“Broo-hoo-hah!” he snorted. “Steady there! I heard you, I did. There’s no good pretending, Ma’am. 1 heard you. You’re a Talking Horse, a Narnian horse just like me.”
“What’s it got to do with you if she is?” said the strange rider fiercely, laying hand on sword-hilt. But the voice in which the words were spoken had already told Shasta something.
“Why, it’s only a girl!” he exclaimed.
“And what business is it of yours if I am only a girl?” snapped the stranger. “You’re probably only a boy: a rude, common little boy – a slave probably, who’s stolen his master’s horse.”
“That’s all you know,” said Shasta.
“He’s not a thief, little Tarkheena,” said Bree. “At least, if there’s been any stealing, you might just as well say I stole him. And as for its not being my business, you wouldn’t expect me to pass a lady of my own race in this strange country without speaking to her? It’s only natural I should.”
“I think it’s very natural too,” said the mare.
“I wish you’d held your tongue, Hwin,” said the girl. “Look at the trouble you’ve got us into.”
“I don’t know about trouble,” said Shasta. “You can clear off as soon as you like. We shan’t keep you.”
“No, you shan’t,” said the girl.
“What quarrelsome creatures these humans are,” said Bree to the mare. “They’re as bad as mules. Let’s try to talk a little sense. I take it, ma’am, your story is the same as mine? Captured in early youth – years of slavery among the Calormenes?”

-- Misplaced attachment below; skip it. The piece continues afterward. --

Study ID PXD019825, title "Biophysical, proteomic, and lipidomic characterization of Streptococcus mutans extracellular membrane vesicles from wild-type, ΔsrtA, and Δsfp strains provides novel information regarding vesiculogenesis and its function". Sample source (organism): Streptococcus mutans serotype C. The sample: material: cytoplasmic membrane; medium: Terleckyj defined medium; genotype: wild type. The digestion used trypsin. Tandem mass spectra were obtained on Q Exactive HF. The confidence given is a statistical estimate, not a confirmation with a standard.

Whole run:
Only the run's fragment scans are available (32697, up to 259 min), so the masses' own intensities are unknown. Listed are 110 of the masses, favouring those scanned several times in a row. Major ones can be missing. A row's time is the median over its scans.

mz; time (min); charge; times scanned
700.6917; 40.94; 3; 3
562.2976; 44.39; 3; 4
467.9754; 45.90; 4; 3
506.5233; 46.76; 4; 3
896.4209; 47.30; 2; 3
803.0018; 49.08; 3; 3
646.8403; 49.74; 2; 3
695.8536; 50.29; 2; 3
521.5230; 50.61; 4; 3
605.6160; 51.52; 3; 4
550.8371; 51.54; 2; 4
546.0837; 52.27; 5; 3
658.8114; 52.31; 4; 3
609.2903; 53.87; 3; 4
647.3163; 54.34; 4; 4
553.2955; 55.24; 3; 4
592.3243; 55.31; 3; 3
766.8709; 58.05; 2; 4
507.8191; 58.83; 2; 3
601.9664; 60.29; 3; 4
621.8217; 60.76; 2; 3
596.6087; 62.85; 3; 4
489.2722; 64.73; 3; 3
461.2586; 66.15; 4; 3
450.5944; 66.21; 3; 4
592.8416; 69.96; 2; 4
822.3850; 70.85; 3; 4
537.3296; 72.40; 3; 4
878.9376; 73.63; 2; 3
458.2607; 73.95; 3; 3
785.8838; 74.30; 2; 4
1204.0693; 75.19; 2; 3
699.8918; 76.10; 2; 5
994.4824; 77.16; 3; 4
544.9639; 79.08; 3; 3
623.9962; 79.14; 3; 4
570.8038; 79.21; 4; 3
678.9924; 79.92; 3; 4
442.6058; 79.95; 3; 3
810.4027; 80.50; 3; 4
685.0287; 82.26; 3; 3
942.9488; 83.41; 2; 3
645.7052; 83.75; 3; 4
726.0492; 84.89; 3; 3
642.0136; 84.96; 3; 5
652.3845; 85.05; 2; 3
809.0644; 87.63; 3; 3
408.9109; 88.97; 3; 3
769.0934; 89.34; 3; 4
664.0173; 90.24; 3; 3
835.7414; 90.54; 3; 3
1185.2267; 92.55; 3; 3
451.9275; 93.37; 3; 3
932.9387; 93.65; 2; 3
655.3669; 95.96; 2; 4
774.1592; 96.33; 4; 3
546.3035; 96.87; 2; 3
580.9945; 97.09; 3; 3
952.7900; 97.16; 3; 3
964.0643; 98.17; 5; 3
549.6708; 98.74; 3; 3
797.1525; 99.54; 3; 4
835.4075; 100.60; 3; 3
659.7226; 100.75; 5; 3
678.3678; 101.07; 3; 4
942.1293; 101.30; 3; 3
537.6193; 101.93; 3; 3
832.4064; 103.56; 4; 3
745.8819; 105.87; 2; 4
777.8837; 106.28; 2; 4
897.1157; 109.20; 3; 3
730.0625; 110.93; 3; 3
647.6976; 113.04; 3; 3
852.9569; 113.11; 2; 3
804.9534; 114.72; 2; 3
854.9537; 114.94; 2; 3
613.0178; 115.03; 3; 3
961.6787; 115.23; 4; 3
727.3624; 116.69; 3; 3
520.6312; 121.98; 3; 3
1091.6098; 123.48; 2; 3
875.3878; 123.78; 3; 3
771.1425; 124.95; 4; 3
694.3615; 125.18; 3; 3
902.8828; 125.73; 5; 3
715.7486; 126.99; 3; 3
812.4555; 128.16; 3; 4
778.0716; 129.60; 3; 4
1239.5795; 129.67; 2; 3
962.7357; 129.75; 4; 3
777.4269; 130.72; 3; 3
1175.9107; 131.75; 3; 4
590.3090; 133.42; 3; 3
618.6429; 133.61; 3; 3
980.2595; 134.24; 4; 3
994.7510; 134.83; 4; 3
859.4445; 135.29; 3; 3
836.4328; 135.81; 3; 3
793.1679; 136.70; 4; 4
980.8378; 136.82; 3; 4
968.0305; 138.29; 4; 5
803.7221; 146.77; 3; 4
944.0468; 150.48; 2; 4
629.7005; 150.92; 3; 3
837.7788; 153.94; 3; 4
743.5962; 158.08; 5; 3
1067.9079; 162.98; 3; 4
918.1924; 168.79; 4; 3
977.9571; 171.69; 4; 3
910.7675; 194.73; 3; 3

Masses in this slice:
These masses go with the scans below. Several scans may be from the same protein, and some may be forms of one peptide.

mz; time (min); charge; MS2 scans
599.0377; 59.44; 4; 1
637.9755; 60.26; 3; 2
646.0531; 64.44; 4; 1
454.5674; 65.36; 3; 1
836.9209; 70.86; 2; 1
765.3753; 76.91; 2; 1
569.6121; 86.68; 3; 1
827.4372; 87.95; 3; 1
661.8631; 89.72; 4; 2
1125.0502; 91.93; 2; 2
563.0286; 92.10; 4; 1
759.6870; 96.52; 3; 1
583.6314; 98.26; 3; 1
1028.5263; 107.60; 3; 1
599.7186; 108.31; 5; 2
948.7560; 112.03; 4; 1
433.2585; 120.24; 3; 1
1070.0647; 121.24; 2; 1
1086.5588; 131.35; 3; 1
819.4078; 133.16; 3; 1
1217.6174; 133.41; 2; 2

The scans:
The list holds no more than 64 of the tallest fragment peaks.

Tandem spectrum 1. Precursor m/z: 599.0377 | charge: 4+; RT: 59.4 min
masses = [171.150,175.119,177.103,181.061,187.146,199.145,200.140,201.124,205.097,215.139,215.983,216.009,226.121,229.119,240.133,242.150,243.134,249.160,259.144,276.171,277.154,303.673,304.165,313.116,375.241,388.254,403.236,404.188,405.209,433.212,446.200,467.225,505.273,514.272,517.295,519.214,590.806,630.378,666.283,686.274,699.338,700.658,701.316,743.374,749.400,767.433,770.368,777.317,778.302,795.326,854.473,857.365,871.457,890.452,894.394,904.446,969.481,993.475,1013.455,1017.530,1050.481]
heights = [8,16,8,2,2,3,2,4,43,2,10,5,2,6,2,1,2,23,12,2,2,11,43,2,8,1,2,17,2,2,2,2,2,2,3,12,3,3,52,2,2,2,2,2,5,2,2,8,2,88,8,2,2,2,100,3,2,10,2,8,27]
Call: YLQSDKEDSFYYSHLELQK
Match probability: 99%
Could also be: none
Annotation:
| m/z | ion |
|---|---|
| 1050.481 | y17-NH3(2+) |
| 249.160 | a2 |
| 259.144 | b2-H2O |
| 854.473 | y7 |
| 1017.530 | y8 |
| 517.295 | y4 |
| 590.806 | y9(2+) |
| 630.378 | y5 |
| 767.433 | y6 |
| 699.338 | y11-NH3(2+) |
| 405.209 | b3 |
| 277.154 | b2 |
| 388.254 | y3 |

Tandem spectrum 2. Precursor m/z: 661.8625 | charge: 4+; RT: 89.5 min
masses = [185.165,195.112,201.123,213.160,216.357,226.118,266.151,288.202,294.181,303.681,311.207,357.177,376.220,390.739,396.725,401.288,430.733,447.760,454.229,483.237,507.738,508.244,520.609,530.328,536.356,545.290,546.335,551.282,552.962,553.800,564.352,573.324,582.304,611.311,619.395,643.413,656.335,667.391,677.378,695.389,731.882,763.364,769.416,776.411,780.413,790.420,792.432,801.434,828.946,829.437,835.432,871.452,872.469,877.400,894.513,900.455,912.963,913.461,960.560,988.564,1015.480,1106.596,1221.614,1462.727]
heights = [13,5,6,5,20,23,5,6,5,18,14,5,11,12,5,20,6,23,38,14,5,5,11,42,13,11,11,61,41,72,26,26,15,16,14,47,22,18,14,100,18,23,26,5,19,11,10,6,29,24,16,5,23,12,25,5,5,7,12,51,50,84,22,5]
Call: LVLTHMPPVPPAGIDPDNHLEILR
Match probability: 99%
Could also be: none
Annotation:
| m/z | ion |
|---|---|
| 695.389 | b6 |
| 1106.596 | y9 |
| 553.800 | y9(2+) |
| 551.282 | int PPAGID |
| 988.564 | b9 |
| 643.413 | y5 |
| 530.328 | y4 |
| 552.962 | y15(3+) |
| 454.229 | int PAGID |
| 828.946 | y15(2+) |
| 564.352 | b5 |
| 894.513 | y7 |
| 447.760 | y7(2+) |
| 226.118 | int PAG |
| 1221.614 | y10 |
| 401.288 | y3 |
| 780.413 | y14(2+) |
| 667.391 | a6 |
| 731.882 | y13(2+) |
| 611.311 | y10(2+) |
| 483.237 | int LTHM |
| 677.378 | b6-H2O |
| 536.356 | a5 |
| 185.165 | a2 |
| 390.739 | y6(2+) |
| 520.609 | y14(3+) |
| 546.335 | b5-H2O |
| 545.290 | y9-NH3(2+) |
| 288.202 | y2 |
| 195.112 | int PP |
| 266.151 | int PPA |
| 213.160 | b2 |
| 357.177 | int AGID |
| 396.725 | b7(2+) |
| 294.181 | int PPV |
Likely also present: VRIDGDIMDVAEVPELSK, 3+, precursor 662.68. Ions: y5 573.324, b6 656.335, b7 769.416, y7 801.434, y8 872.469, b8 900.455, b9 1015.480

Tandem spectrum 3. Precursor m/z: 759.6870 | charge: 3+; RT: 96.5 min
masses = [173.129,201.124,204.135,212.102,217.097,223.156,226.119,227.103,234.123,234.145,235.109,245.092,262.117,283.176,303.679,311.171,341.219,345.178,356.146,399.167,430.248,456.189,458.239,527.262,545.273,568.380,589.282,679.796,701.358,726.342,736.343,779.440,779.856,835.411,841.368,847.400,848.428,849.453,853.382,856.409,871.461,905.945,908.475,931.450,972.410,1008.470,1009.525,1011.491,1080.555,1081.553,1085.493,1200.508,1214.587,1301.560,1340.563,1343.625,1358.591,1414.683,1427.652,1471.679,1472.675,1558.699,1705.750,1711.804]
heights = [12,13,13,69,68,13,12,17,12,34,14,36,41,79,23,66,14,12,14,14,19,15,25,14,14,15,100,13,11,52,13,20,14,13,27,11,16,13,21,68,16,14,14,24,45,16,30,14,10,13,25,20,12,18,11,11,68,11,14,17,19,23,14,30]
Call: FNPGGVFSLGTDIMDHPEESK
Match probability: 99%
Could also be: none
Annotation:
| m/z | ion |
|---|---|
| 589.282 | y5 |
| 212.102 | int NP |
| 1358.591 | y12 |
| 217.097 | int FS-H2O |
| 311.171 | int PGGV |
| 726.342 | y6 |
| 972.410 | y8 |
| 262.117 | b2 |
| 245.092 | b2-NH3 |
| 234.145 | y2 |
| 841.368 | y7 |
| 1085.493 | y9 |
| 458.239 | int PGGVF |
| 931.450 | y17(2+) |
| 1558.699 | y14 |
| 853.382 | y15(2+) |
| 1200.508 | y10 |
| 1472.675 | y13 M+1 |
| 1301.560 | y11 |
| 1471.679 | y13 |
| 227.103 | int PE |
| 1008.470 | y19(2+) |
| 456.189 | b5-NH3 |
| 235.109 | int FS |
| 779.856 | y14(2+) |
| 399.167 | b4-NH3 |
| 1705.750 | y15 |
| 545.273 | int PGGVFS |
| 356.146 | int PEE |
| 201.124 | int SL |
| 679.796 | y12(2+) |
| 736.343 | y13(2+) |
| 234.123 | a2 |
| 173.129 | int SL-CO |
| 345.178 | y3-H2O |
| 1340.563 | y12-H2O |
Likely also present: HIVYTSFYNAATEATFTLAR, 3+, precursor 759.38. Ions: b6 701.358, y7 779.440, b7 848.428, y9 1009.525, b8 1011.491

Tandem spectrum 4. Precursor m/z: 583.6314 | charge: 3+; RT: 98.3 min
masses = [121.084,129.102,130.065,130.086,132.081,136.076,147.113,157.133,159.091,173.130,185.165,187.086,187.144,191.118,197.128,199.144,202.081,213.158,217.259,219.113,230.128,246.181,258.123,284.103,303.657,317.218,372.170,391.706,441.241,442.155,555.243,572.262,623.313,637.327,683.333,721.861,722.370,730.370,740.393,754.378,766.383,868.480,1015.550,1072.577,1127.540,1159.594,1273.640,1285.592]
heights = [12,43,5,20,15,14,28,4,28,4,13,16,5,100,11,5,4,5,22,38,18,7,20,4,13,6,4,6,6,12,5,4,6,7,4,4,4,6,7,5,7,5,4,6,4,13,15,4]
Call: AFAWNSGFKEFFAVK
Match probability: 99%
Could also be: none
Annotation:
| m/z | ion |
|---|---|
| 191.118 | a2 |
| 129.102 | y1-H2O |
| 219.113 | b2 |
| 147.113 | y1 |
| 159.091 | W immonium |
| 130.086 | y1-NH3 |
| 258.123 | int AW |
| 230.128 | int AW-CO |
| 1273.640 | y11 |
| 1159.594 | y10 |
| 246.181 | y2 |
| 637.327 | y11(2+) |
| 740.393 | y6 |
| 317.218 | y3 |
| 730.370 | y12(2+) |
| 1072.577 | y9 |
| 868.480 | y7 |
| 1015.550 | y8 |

“Too true, sir,” said the mare with a melancholy whinny.
“And now, perhaps – escape?”
“Tell him to mind his own business, Hwin,” said the girl.
“No, I won’t, Aravis,” said the mare putting her ears back. “This is my escape just as much as yours. And I’m sure a noble war-horse like this is not going to betray us. We are trying to escape, to get to Narnia.”
“And so, of course, are we,” said Bree. “Of course you guessed that at once. A little boy in rags riding (or trying to ride) a war-horse at dead of night couldn’t mean anything but an escape of some sort. And, if I may say so, a highborn Tarkheena riding alone at night – dressed up in her brother’s armour – and very anxious for everyone to mind their own business and ask her no questions – well, if that’s not fishy, call me a cob!”
“All right then,” said Aravis. “You’ve guessed it. Hwin and I are running away. We are trying to get to Narnia. And now, what about it?”
“Why, in that case, what is to prevent us all going together?” said Bree. “I trust, Madam Hwin, you will accept such assistance and protection as I may be able to give you on the journey?”
“Why do you keep talking to my horse instead of to me?” asked the girl.